Weight measurement

The dry weight of each of the ten glass vials was measured using the balance without the rubber stopper and metal crimp that are normally part of the vial. Uncertainty in the measurement of weight was estimated by repeated measurement of a sample glass vial with 5 g water inside.

Assay of normalized activity in solution

The effect of changing volume for this combination of dose calibrator and measurement vessel was examined using ionic 90Y in solution. A carrier free sample of 90Y chloride (Perkin Elmer, USA) with a calibrated radioactivity level of 4620 MBq in 1 ml was obtained. Assay of the sample was performed by the supplier without an uncertainty estimate and the only radioactive impurity reported was Sr-90 which compromised < 0.0001% of the sample at the time of calibration. The activity was transferred via a syringe to a 10 ml Wheaton vial and the activity was diluted by the addition of 5 g of sterile water for injection. Into each of the six Sirtex shipping vials was transferred 1 g of 90Y solution. Assay of the activity in the six vials indicated that less than 5% of the activity was lost in the transfer process. The vials were weighed using the balance mentioned previously and assayed using the CRC 55 TW calibrator by placing the vial manually in the centre of the “dipper” which was lowered into the dose calibrator as shown in Fig. 1. The dose calibrator chamber has a diameter of 6.1 cm and a depth of 25.4 cm, a plastic insert is used to protect the chamber from damage and contamination. The Sirtex shipping vial has a wall thickness of 2.0 mm and bottom thickness of 2.4 mm [13]. Water for injection was added to the vials in increments of 0.25 g up to 1 g total added and then in 1 g increments up to the final weight of 5 g with the vial being weighed and the radioactivity assayed in the dose calibrator at each weight. The dose calibrator measurements of radioactivity as a function of source weight were fitted with a “one phase” decay using non-linear regression (Graphpad Prism 6, Graphpad Inc). The one-phase decay function has the form.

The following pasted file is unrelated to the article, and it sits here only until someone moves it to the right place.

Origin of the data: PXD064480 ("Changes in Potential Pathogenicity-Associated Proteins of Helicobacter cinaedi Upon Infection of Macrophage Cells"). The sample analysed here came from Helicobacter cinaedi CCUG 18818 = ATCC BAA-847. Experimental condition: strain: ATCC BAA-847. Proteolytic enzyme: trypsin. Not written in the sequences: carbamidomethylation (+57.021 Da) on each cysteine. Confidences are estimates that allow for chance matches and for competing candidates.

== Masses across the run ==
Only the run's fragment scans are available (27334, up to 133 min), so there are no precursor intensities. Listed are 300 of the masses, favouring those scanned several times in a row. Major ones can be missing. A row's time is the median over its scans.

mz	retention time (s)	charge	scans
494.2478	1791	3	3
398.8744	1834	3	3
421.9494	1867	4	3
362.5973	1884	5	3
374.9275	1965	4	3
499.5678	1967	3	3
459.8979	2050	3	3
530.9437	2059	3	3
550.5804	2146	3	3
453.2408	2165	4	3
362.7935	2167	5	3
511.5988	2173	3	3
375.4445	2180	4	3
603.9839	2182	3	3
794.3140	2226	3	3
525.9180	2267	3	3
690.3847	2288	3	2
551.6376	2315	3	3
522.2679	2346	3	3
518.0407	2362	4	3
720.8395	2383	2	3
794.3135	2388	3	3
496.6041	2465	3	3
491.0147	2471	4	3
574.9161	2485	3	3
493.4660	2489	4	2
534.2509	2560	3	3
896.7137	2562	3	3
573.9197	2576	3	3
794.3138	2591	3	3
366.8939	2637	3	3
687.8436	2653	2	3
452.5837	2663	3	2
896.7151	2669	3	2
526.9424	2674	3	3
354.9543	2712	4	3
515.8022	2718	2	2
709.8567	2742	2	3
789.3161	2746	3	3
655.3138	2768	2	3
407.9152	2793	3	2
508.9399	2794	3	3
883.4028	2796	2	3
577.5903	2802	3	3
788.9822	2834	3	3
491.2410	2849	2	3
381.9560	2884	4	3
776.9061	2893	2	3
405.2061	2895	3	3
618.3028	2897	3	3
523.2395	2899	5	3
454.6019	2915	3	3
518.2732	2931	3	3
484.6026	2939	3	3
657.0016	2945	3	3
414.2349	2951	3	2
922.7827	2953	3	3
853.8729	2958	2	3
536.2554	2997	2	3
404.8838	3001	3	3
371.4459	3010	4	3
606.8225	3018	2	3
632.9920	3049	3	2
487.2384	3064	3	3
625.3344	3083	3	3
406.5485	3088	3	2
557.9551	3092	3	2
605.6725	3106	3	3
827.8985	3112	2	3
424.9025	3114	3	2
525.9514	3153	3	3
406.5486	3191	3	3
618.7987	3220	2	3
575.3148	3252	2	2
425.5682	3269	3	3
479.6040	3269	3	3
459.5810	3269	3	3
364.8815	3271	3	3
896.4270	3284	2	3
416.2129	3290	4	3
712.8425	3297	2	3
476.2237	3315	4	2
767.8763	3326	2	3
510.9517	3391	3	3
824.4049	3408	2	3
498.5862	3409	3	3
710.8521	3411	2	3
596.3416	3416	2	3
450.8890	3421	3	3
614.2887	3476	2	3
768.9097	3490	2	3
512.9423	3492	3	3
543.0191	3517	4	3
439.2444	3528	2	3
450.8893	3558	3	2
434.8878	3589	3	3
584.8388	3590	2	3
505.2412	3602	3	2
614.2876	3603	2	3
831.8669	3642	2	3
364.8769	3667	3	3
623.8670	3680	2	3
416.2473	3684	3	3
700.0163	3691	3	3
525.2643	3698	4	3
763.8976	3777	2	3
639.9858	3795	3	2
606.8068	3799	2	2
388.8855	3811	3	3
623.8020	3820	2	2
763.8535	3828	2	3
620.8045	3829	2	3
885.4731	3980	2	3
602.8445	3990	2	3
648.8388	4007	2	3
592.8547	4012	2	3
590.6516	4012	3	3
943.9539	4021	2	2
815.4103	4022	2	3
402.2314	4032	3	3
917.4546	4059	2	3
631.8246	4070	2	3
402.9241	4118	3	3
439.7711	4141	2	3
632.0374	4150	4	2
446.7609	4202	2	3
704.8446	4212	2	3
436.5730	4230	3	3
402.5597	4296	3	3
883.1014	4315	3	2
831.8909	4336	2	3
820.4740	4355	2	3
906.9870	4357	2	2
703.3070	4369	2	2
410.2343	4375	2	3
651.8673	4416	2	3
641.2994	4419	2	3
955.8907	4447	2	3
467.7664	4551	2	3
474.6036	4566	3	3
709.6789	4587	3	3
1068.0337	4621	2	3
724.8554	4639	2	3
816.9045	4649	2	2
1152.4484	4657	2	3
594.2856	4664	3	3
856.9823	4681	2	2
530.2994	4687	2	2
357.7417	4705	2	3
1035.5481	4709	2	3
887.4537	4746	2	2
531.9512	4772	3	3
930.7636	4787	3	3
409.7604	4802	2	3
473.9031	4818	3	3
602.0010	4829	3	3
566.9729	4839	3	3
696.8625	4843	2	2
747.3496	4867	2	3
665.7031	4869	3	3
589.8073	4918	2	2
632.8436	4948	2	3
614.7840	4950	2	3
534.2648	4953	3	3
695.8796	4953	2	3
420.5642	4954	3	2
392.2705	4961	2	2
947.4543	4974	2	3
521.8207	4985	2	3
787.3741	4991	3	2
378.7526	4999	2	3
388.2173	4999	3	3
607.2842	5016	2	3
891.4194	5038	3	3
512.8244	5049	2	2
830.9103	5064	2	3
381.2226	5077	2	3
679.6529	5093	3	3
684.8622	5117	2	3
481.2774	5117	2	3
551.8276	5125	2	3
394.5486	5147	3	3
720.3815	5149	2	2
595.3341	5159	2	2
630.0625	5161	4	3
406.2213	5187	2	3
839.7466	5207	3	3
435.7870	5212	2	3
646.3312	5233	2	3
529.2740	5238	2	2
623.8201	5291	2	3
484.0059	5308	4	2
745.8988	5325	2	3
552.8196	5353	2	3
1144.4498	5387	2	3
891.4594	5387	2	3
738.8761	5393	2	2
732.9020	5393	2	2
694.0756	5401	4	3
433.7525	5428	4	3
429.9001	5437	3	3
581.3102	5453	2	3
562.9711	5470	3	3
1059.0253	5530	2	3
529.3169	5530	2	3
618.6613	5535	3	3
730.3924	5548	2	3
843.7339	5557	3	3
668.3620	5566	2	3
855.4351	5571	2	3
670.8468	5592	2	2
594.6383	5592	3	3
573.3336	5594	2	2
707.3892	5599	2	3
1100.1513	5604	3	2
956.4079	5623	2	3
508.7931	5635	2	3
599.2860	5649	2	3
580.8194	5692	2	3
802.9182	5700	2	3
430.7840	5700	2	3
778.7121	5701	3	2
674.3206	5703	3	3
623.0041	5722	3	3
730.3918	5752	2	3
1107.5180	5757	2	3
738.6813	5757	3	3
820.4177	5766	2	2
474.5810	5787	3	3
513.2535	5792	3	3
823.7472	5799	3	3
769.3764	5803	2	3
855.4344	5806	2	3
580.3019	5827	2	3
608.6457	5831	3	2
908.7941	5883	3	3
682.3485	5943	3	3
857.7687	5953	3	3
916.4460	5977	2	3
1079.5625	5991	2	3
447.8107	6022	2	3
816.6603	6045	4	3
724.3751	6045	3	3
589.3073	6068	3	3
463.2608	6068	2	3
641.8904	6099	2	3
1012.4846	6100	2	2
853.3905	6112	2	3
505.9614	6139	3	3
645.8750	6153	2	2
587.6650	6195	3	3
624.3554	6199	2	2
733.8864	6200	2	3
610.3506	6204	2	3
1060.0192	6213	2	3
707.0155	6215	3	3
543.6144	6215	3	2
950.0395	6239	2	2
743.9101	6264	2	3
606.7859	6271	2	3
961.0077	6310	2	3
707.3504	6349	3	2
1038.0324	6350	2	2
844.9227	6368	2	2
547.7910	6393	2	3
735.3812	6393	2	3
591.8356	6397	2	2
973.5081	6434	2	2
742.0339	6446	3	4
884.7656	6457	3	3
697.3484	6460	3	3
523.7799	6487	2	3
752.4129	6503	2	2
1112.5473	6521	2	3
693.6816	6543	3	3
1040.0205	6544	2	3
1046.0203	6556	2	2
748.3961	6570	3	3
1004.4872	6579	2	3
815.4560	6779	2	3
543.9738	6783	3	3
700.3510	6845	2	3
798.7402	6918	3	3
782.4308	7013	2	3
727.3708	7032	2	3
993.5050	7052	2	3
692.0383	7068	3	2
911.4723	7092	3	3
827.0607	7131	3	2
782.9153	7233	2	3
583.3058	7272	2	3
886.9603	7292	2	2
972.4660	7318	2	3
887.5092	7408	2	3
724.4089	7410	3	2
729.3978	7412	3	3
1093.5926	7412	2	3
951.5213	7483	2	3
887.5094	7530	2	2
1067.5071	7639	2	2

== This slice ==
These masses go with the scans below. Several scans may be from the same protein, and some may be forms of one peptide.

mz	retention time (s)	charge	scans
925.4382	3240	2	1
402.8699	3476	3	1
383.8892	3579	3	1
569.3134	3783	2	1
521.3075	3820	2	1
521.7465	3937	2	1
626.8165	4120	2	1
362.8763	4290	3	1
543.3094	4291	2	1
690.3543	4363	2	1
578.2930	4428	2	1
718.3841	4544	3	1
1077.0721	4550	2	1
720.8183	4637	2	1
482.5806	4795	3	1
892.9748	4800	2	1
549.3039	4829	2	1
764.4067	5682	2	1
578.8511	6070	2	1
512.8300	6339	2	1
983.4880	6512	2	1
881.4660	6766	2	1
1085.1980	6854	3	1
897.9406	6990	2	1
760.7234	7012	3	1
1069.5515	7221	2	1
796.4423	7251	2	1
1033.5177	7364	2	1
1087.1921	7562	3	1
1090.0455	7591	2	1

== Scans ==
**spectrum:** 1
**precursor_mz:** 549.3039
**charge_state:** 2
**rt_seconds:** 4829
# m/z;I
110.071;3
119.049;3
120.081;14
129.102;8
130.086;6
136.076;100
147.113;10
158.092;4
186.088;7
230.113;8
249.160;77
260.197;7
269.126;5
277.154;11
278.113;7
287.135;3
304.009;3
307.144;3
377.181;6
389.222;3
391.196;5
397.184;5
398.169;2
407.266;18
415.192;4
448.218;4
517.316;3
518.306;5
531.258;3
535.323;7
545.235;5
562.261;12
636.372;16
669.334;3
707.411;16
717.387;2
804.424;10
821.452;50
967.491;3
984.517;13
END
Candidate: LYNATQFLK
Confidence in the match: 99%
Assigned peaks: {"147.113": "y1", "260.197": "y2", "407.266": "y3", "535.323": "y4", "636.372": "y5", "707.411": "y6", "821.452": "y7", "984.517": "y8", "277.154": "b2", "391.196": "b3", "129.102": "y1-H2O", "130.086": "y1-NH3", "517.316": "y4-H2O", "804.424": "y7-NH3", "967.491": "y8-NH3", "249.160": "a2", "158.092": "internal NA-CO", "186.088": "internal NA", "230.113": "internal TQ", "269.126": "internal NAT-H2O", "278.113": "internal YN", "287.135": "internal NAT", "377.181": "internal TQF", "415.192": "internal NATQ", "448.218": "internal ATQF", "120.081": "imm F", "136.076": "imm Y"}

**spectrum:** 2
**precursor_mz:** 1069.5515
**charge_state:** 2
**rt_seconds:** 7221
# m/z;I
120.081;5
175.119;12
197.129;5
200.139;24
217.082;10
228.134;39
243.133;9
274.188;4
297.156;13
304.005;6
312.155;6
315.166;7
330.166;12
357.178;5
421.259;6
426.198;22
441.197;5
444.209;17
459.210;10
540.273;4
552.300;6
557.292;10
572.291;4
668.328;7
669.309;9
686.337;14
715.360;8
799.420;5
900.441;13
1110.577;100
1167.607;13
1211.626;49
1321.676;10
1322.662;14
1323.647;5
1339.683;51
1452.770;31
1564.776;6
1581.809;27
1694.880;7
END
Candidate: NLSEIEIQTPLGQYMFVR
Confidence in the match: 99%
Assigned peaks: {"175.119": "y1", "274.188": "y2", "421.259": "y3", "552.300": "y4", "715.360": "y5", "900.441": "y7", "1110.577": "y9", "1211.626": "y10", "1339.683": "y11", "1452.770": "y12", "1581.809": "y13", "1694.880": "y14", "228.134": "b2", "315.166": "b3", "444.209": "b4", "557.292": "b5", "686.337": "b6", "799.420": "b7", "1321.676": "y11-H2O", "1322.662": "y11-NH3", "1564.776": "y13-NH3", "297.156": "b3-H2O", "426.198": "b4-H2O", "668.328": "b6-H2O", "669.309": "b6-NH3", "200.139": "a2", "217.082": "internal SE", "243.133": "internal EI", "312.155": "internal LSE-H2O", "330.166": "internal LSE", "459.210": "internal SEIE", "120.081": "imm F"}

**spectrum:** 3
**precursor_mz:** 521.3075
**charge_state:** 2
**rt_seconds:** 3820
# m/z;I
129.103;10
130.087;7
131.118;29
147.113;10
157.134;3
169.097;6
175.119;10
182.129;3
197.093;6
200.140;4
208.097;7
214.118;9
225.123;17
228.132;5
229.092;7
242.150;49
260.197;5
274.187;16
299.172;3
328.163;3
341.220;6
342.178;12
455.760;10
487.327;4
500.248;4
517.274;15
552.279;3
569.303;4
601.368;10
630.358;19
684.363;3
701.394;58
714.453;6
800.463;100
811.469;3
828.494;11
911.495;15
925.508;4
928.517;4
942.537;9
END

Fig. 1

The source detector geometry for the assay of 90Y microspheres. The same measurement procedure was used to assay the 90Y solution. The dipper in which the vial sits is lowered to the bottom of the chamber

$$y=\left( {y(0) - y(\infty )} \right){e^{ - kx}}+y(\infty )$$
where y is the reading of the dose calibrator as a function of the weight of solution in the vessel, k is an exponential decay constant and x is the weight of the solution. The fitted curves were normalized to the assay reading at 5 g to provide the vial-specific weight-response correction factors for measurements at weights of less than 5 g.